Tuesday, September 11, 2012

8th Circuit upholds constitutionality of $9250-per-work statutory damages in Capitol v Thomas

In Capitol Records v. Jammie Thomas-Rasset, the US Court of Appeals for the 8th Circuit:

-held that the award of $222,000, or $9250 per song, is not an unconstitutional violation of due process, and
-did not reach the "making available" issue.

Decision of US Court of Appeals for the 8th Circuit

Commentary & discussion:

it's my blog dammit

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Ray Beckerman, PC


Anonymous said...

crazy, just crazy. The actual economic loss is what $1.99 per song? Let's say it was intentional, why not triple it like the patent law. $2 x 24 x 3 approx. $150. The figure of 9k per song is complete BS.

Anonymous said...

I still don't understand the court's ruling on statutory damages. At face value, the cost of the song on iTunes exceeds the actual lost money -- which is to say, the only download shown was (presumably) the one time when the defendant got the file in the first place. Any uploads are a matter of speculation, excepting perhaps the one to the MPAA investigators. So we're still looking at evidence that shows, at most, 2 copies being made. All other evidence is purely speculative ... without serious statistical work, one cannot assume too much about other uploads.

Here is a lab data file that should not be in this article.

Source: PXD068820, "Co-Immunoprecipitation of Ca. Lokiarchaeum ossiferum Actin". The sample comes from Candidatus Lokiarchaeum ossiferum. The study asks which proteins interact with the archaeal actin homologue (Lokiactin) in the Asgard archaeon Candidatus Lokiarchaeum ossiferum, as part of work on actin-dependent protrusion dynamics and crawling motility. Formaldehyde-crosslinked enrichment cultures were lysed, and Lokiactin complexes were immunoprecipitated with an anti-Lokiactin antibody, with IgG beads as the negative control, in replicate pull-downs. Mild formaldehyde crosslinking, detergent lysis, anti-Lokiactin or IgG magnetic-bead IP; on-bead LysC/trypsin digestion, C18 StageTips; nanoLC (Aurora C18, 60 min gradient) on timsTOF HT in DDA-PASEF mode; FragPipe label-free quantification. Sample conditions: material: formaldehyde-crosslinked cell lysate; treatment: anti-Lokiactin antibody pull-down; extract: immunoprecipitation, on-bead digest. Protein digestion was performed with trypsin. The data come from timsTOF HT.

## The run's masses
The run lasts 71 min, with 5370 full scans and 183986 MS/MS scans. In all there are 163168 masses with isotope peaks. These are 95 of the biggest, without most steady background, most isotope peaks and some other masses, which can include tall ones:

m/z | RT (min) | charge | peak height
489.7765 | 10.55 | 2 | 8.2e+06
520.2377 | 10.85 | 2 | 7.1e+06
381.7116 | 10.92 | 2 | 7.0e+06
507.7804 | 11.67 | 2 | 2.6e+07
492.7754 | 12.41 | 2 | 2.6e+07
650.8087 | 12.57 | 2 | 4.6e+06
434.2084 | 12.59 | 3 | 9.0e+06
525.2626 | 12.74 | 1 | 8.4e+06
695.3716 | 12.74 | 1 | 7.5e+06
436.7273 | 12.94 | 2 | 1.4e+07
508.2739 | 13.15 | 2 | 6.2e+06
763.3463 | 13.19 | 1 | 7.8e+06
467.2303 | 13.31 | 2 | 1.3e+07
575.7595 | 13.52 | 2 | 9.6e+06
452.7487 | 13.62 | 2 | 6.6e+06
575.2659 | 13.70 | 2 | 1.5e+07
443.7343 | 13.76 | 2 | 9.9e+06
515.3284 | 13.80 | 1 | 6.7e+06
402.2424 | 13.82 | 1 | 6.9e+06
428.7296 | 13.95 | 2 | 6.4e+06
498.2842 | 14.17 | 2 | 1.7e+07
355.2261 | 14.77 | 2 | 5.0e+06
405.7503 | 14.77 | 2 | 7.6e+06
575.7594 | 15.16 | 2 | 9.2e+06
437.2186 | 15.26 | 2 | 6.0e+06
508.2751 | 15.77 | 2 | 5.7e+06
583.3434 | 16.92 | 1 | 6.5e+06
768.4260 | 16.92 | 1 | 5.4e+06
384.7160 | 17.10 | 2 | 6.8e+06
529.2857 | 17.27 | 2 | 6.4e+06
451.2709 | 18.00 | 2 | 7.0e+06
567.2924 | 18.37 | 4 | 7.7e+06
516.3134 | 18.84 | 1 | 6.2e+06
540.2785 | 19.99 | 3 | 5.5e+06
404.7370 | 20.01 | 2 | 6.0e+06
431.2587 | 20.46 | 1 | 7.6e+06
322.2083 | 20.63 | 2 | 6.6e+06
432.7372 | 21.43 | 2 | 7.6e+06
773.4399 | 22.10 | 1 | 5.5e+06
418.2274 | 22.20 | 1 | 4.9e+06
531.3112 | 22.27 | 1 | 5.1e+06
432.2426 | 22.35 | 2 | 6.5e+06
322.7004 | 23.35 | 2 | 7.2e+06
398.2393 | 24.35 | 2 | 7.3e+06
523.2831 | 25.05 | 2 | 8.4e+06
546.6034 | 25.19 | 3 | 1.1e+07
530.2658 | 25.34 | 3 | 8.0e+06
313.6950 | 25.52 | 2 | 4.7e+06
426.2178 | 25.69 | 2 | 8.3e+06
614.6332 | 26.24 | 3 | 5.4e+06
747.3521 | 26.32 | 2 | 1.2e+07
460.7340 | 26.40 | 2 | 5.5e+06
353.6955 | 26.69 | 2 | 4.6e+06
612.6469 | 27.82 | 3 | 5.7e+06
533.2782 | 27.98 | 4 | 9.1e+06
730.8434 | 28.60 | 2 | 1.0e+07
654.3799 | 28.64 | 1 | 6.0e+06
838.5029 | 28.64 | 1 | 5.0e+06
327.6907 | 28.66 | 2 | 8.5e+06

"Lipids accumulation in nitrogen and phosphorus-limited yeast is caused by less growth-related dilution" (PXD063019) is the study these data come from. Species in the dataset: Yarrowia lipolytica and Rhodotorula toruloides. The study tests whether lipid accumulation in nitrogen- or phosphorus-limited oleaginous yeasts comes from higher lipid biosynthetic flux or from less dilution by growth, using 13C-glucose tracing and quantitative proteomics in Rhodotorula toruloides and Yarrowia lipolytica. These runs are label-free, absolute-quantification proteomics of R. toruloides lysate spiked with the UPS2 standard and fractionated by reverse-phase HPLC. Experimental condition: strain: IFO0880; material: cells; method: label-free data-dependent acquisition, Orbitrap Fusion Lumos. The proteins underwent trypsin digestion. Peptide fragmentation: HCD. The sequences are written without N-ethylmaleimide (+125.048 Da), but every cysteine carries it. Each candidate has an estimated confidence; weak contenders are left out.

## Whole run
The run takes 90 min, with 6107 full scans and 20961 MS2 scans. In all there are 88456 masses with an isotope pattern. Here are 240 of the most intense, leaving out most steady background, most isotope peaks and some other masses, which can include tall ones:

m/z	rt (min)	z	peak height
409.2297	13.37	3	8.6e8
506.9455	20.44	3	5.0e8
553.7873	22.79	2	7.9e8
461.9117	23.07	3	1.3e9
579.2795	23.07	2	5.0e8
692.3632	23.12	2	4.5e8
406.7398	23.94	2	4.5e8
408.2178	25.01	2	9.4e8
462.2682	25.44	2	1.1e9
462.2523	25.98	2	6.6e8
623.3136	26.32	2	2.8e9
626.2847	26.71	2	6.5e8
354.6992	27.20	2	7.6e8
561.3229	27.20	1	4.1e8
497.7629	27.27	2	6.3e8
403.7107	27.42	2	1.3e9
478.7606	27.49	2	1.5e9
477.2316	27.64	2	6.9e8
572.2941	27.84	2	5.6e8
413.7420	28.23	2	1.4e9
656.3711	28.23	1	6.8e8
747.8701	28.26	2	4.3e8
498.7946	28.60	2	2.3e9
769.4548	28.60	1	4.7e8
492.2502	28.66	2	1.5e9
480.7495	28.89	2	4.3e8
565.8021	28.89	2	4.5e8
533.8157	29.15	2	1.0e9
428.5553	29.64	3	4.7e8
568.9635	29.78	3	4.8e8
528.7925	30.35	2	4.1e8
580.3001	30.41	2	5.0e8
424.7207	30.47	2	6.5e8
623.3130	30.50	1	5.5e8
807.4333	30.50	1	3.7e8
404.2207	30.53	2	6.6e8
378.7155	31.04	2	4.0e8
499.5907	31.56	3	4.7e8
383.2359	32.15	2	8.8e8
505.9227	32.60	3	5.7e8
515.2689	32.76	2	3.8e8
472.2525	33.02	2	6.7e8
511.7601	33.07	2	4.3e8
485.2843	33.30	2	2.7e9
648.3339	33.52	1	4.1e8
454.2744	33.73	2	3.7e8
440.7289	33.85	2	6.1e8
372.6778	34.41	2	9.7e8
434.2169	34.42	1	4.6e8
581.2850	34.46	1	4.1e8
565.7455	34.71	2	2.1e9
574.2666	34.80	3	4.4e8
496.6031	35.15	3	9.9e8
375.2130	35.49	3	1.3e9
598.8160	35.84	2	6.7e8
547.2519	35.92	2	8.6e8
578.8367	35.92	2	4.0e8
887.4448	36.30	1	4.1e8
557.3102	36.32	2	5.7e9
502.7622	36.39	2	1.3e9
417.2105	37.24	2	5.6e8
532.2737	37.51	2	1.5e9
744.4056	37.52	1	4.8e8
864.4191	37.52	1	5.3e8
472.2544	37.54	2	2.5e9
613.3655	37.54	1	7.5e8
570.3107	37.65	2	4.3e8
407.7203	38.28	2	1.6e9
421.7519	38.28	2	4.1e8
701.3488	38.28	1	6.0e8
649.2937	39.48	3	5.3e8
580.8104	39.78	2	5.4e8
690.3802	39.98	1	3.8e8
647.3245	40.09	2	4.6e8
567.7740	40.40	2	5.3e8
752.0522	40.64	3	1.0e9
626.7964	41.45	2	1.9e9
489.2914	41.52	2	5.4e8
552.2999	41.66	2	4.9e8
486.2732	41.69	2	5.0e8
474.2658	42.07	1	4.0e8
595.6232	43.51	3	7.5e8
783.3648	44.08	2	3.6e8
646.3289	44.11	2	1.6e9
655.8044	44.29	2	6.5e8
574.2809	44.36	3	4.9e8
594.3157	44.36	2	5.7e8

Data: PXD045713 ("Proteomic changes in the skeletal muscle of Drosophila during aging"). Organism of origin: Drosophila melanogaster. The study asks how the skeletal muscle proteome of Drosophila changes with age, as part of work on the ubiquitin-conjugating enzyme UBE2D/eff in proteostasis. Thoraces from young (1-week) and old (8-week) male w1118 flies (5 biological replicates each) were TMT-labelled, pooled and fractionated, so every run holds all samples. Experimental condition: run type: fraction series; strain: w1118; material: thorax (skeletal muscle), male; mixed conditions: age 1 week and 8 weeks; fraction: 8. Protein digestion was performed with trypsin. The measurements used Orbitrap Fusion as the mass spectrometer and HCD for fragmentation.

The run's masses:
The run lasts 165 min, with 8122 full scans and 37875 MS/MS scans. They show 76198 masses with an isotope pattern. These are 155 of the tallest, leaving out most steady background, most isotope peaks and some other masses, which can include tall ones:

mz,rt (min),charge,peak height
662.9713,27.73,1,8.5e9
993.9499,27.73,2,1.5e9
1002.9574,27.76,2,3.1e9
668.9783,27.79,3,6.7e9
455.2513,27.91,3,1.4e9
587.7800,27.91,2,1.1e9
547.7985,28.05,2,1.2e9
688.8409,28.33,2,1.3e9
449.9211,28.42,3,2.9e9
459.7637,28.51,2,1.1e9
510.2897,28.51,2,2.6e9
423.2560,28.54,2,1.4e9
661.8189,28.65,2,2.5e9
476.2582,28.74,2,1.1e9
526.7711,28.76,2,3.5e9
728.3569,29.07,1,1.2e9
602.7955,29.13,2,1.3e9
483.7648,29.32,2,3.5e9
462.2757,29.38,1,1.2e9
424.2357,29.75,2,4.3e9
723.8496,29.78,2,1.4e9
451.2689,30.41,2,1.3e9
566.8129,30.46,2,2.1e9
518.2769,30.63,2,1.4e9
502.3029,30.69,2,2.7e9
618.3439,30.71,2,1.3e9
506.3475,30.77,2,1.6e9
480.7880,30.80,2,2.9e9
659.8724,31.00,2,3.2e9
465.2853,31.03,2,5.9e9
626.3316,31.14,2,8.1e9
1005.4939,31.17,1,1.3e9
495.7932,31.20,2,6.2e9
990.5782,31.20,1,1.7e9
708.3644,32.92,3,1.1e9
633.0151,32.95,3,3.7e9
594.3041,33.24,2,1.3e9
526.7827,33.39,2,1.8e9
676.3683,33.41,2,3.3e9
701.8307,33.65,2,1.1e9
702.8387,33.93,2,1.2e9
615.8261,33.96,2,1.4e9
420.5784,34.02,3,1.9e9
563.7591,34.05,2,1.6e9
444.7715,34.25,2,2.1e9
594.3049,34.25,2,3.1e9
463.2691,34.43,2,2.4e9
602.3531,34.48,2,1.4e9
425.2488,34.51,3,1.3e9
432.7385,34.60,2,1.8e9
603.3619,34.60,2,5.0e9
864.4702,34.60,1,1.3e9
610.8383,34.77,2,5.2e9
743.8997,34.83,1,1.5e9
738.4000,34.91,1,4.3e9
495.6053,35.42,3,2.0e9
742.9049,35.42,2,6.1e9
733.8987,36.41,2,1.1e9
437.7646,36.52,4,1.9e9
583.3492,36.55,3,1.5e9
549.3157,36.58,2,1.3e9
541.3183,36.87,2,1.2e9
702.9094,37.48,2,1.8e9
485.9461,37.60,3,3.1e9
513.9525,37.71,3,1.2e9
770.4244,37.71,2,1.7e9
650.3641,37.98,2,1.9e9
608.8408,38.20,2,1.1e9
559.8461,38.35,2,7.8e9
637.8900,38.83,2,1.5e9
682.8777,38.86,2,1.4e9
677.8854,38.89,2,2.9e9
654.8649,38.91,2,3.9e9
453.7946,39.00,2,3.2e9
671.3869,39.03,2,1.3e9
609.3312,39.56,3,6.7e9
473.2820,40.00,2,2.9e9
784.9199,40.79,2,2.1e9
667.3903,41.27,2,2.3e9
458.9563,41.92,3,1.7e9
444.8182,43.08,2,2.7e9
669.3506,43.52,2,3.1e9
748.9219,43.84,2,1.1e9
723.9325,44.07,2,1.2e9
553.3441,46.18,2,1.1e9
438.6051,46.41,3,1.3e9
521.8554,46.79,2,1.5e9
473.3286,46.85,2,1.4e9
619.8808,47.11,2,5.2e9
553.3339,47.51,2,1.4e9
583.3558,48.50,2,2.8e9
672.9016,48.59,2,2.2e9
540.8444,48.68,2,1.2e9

And one *can* do such serious statistical/experimental work, if one is motivated. And yet the RIAA never did. It sounds like a load of nonsense to say that statutory damages are necessary because we can't calculate actual damages because we never tried!

raybeckerman said...

I find the Court's reasoning to be superficial and wrong, and the result absurd.